Circular Construction: Transforming the UK’s Built Environment

People from all parts of the construction industry – designers, developers, energy assessors – feel an ever-increasing pressure to reduce carbon emissions and think long-term about sustainability. One way this pressure manifests is through the movement towards circular construction. This article takes a look at how circular construction is transforming the UK’s built environment.


What is Circular Construction?

The Circular Economy is a new economic model which rethinks the way we design and consume goods. Its aim is to reduce reliance on finite resources and to keep materials in use for as long as possible through processes like recycling and reusing.

Our current economic model is linear. It follows a ‘take, make, dispose’ system in which we design, use and then throw away materials without much thought about how they could still possibly serve us. The construction industry produces about 33% of the UK’s waste alone, and nearly 50% of waste worldwide. Material extraction will likely triple in the next 30 years and waste production is set to do the same by 2100.

This is where circular construction comes into play. Responsibility for circular construction does not only fall on the shoulders of on-site builders but is shared between everyone in the supply chain. It’s down to architects, engineers, M&E consultants, and the like to choose materials which have a longer life cycle.


What does Circular Construction look like?

Many circular principles look similar to pre-existing ambitions for a more sustainable built environment. Circular construction essentially aims to make these ambitions more commonplace.

The main purpose of circular construction is to maintain healthy buildings over a long period of time by taking into consideration its future needs and uses. Circular buildings are designed for flexibility, disassembly and remanufacture. Materials – especially ones like floor finishes which come in and out of fashion – will be easy to recycle so that only the minimum amount of residual waste is produced.

Circular construction is resource efficient, aiming to build with as few materials as possible. Raw materials used in the construction process will be extracted from renewable resources wherever possible. Manufacturing will occur in controlled environments using renewable energy. Utilisation of these materials will be maximised through careful management over their lifetime. Through service contracts and lease agreements, materials are maintained and bought back into the loop at the end of their service life.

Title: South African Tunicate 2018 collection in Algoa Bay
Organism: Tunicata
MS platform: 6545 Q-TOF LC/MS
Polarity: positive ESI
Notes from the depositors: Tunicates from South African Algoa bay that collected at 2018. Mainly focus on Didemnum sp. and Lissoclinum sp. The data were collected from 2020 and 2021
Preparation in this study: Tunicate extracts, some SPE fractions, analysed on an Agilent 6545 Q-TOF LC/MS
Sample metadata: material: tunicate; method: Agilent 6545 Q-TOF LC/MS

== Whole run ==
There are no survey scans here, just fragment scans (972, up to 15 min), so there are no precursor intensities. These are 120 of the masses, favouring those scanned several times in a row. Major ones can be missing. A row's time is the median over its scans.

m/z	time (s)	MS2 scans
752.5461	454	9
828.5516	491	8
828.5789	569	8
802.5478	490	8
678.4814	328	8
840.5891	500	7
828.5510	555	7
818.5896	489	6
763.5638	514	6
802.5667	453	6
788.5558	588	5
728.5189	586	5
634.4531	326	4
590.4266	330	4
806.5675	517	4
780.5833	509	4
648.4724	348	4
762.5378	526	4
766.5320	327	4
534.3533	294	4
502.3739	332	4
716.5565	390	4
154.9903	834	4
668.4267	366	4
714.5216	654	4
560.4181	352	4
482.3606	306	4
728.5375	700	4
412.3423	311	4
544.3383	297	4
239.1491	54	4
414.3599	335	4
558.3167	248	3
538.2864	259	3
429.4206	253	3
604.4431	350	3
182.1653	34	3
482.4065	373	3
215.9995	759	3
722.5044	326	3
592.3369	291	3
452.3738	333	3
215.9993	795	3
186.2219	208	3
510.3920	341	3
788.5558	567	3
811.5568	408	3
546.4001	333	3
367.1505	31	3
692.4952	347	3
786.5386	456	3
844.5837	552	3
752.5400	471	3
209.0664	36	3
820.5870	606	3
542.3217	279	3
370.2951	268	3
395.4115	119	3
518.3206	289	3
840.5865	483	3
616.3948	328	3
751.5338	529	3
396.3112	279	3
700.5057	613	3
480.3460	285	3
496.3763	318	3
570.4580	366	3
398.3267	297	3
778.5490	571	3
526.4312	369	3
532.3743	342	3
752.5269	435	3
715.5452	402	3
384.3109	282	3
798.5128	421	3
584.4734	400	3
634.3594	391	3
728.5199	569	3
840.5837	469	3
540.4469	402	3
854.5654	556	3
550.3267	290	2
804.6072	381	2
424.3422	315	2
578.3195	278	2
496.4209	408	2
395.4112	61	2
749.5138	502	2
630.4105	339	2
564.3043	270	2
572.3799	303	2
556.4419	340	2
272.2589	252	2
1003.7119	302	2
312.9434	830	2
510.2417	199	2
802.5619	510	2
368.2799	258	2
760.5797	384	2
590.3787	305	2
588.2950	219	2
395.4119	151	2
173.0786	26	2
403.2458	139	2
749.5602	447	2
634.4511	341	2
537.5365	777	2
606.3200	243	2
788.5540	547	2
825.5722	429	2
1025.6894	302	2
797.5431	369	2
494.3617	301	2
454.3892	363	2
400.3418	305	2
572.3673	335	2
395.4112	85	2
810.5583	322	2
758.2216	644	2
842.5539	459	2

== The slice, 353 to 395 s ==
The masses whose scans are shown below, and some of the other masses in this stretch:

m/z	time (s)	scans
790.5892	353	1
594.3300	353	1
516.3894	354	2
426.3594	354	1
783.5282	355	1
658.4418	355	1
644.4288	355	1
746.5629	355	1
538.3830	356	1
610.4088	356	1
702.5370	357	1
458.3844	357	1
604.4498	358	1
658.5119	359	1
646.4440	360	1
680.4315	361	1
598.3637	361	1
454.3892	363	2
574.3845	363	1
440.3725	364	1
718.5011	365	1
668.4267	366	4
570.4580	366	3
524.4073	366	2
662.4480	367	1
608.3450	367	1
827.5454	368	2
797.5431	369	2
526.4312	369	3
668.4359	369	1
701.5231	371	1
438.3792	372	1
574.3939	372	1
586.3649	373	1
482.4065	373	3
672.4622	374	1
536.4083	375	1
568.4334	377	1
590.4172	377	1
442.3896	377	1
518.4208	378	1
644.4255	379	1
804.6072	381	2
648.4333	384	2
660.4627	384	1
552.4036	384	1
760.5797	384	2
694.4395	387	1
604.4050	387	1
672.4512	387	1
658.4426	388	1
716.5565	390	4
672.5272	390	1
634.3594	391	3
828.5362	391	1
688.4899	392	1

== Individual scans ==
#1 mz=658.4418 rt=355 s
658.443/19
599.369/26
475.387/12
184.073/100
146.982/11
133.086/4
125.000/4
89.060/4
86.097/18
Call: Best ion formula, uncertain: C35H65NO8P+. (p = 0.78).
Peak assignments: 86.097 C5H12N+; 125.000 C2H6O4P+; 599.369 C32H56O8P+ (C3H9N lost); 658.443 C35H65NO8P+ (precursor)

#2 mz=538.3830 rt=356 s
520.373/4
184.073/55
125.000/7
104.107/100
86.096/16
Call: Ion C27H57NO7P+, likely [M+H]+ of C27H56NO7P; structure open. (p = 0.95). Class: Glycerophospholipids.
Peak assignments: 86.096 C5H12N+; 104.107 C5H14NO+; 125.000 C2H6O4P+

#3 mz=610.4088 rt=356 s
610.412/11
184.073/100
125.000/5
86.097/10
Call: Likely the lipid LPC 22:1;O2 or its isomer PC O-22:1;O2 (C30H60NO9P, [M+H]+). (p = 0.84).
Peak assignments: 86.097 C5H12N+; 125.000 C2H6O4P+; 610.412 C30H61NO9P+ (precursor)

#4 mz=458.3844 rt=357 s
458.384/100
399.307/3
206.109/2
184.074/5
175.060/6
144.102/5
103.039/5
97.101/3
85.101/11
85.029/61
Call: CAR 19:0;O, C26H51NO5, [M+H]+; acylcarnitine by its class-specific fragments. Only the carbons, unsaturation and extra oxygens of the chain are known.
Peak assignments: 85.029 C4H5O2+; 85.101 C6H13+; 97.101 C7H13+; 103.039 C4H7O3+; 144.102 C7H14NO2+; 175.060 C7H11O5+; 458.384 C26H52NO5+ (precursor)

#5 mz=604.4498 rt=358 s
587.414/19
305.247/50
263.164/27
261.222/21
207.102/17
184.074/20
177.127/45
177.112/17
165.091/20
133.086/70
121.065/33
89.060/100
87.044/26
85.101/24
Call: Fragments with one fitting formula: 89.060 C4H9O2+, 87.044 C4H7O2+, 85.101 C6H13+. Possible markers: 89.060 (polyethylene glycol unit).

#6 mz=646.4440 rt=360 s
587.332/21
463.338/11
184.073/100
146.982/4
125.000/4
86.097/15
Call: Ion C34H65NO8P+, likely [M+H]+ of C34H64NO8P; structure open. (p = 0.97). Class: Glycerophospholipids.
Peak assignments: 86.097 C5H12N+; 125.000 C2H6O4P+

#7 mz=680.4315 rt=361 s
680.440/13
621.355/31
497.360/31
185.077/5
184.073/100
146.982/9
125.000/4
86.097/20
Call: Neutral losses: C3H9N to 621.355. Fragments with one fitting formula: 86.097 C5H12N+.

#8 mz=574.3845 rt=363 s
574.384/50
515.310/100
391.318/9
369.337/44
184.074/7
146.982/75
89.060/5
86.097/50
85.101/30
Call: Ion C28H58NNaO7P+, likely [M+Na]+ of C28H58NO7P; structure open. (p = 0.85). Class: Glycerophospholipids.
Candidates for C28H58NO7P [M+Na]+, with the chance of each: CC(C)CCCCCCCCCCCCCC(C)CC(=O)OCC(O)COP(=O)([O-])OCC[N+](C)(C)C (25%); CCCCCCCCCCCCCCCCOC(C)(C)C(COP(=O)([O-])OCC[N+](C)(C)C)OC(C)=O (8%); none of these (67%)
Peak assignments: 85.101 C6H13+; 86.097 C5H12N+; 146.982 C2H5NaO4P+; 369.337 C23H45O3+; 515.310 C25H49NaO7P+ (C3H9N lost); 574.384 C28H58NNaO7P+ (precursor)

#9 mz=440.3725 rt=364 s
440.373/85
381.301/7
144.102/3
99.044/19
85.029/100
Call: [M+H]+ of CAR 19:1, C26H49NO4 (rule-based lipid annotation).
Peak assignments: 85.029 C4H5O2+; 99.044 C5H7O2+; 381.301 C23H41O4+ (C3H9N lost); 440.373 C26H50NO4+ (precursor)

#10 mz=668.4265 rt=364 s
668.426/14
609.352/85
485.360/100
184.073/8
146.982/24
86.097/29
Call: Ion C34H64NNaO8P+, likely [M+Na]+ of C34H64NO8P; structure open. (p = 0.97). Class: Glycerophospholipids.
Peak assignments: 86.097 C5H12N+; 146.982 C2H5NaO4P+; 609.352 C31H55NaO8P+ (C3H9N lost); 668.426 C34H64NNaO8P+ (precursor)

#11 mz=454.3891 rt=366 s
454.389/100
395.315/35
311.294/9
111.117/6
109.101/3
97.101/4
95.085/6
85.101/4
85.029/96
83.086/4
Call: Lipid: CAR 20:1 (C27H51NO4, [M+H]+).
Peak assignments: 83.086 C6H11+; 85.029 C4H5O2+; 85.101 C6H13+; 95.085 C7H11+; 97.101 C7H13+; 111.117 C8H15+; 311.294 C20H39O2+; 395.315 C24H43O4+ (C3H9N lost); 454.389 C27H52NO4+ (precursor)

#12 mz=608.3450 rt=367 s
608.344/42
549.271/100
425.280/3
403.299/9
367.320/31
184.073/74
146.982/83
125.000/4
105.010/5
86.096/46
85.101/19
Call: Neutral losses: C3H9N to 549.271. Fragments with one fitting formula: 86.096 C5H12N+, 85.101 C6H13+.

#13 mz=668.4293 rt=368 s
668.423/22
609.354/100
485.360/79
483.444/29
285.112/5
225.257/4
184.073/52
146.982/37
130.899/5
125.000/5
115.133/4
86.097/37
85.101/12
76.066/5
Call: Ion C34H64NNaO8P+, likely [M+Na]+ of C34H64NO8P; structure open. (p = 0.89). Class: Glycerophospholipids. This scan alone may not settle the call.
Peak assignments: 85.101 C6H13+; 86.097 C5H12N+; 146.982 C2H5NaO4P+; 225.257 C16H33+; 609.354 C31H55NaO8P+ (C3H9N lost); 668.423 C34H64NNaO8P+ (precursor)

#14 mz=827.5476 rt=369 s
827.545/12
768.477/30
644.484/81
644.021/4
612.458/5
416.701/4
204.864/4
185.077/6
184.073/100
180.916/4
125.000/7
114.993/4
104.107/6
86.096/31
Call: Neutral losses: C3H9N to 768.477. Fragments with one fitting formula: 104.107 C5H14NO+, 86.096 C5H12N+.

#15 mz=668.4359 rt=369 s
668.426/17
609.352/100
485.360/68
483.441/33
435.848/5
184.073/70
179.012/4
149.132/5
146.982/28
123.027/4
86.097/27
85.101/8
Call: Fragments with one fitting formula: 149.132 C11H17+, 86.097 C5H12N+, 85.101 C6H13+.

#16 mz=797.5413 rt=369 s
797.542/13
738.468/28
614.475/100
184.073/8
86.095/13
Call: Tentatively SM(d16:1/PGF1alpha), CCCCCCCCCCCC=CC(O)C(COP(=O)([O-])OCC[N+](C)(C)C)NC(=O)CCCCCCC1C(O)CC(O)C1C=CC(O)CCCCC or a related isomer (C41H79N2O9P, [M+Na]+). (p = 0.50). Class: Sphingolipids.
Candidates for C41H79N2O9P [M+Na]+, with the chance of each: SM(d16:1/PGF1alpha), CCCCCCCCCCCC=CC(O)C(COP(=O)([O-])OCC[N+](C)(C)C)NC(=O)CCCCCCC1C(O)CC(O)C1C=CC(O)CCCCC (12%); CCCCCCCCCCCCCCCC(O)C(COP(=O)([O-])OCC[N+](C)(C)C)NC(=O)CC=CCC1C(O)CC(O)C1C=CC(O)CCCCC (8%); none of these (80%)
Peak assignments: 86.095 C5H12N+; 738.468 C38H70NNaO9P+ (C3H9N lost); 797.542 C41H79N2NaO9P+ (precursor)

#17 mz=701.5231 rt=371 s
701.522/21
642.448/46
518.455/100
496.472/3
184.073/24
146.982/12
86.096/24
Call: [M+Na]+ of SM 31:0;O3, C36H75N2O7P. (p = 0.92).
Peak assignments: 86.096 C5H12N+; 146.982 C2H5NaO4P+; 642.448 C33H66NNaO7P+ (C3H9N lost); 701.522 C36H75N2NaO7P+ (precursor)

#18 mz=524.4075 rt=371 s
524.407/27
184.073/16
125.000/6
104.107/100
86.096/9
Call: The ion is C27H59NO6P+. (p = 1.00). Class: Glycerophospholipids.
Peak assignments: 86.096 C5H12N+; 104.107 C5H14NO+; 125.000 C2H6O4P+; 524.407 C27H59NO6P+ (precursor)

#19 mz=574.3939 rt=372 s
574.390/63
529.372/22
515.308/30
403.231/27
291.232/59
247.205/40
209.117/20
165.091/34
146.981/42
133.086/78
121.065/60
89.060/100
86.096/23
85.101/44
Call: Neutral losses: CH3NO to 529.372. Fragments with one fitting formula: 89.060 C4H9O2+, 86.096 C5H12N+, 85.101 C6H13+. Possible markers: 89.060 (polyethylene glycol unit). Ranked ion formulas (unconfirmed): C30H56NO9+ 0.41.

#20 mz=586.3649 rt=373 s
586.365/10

The Cost of Circular Construction

The Department for Business, Energy and Industrial Strategy (BEIS) has reported that the cost of construction materials has experienced a sharp rise in the last few months: The overall cost of materials for new housing was 6.7 per cent higher in January 2021 than in the same month a year earlier.

Experts put this down to the unparalleled challenges that Covid-19 presents as well as new trade restrictions which have come into play post-Brexit. However, the price of construction materials has been on an upward trend throughout the past few years. Between 2017 and 2018, the average prices of construction materials in the UK rose by 4.9%.

Introducing a more circular approach may feel synonymous with a cost increase for developers. But the director of Changebuilding, Charlie Law explains that new circular business models actually present certain financial incentives. He says: “There is still a perceived understanding that [developers] need to own all the materials in their building, when in fact all they need to own is the space the building provides. Everything else could be owned by someone else who provides the client with a lease agreement or service contract.

On top of this, circular construction can develop more efficient build methods and preventing shortage of resources. Afterall, a Circular Economy is restorative and regenerative by design.


Circular Economy Statement

The Greater London Authority (GLA) has published draft guidance on how to prepare Circular Economy Statements. The guidance sets out the steps that applications for domestic and non-domestic developments will need to take to meet the new sustainability requirements in the draft London Plan. The draft guidance has been in development since 2018. It has been informed by extensive engagement with a range of built environment stakeholders including with developers, architects, contractors, technical consultants, the public sector and academia.

Planning applications which fall under the GLA’s scope and the requirements of the new draft plan now need to be accompanied by a Circular Economy Statement. Essentially, this means that developers in the capital are required to submit detailed assessments of the building’s energy consumption over its entire life cycle as part of the planning application. This assessment must outline how materials will be reused after demolition and remediation, how use of new materials will be minimised. It must also include the development’s waste management strategy and performance monitoring.



Currently, the movement towards circular construction affects the build process mostly at the planning stage for developments in the capital. But there is accountability at every step of the build process to incorporate circular design principles. The build process must reduce the amount of waste produced, source materials in environmentally friendly ways, and it must look to repurpose materials at the end of their life. A circular design achieves sustainability by considering the buildings future needs and uses. Building under circular principles not only has ecological benefits, but the new business models it introduces could present developers with financial incentives.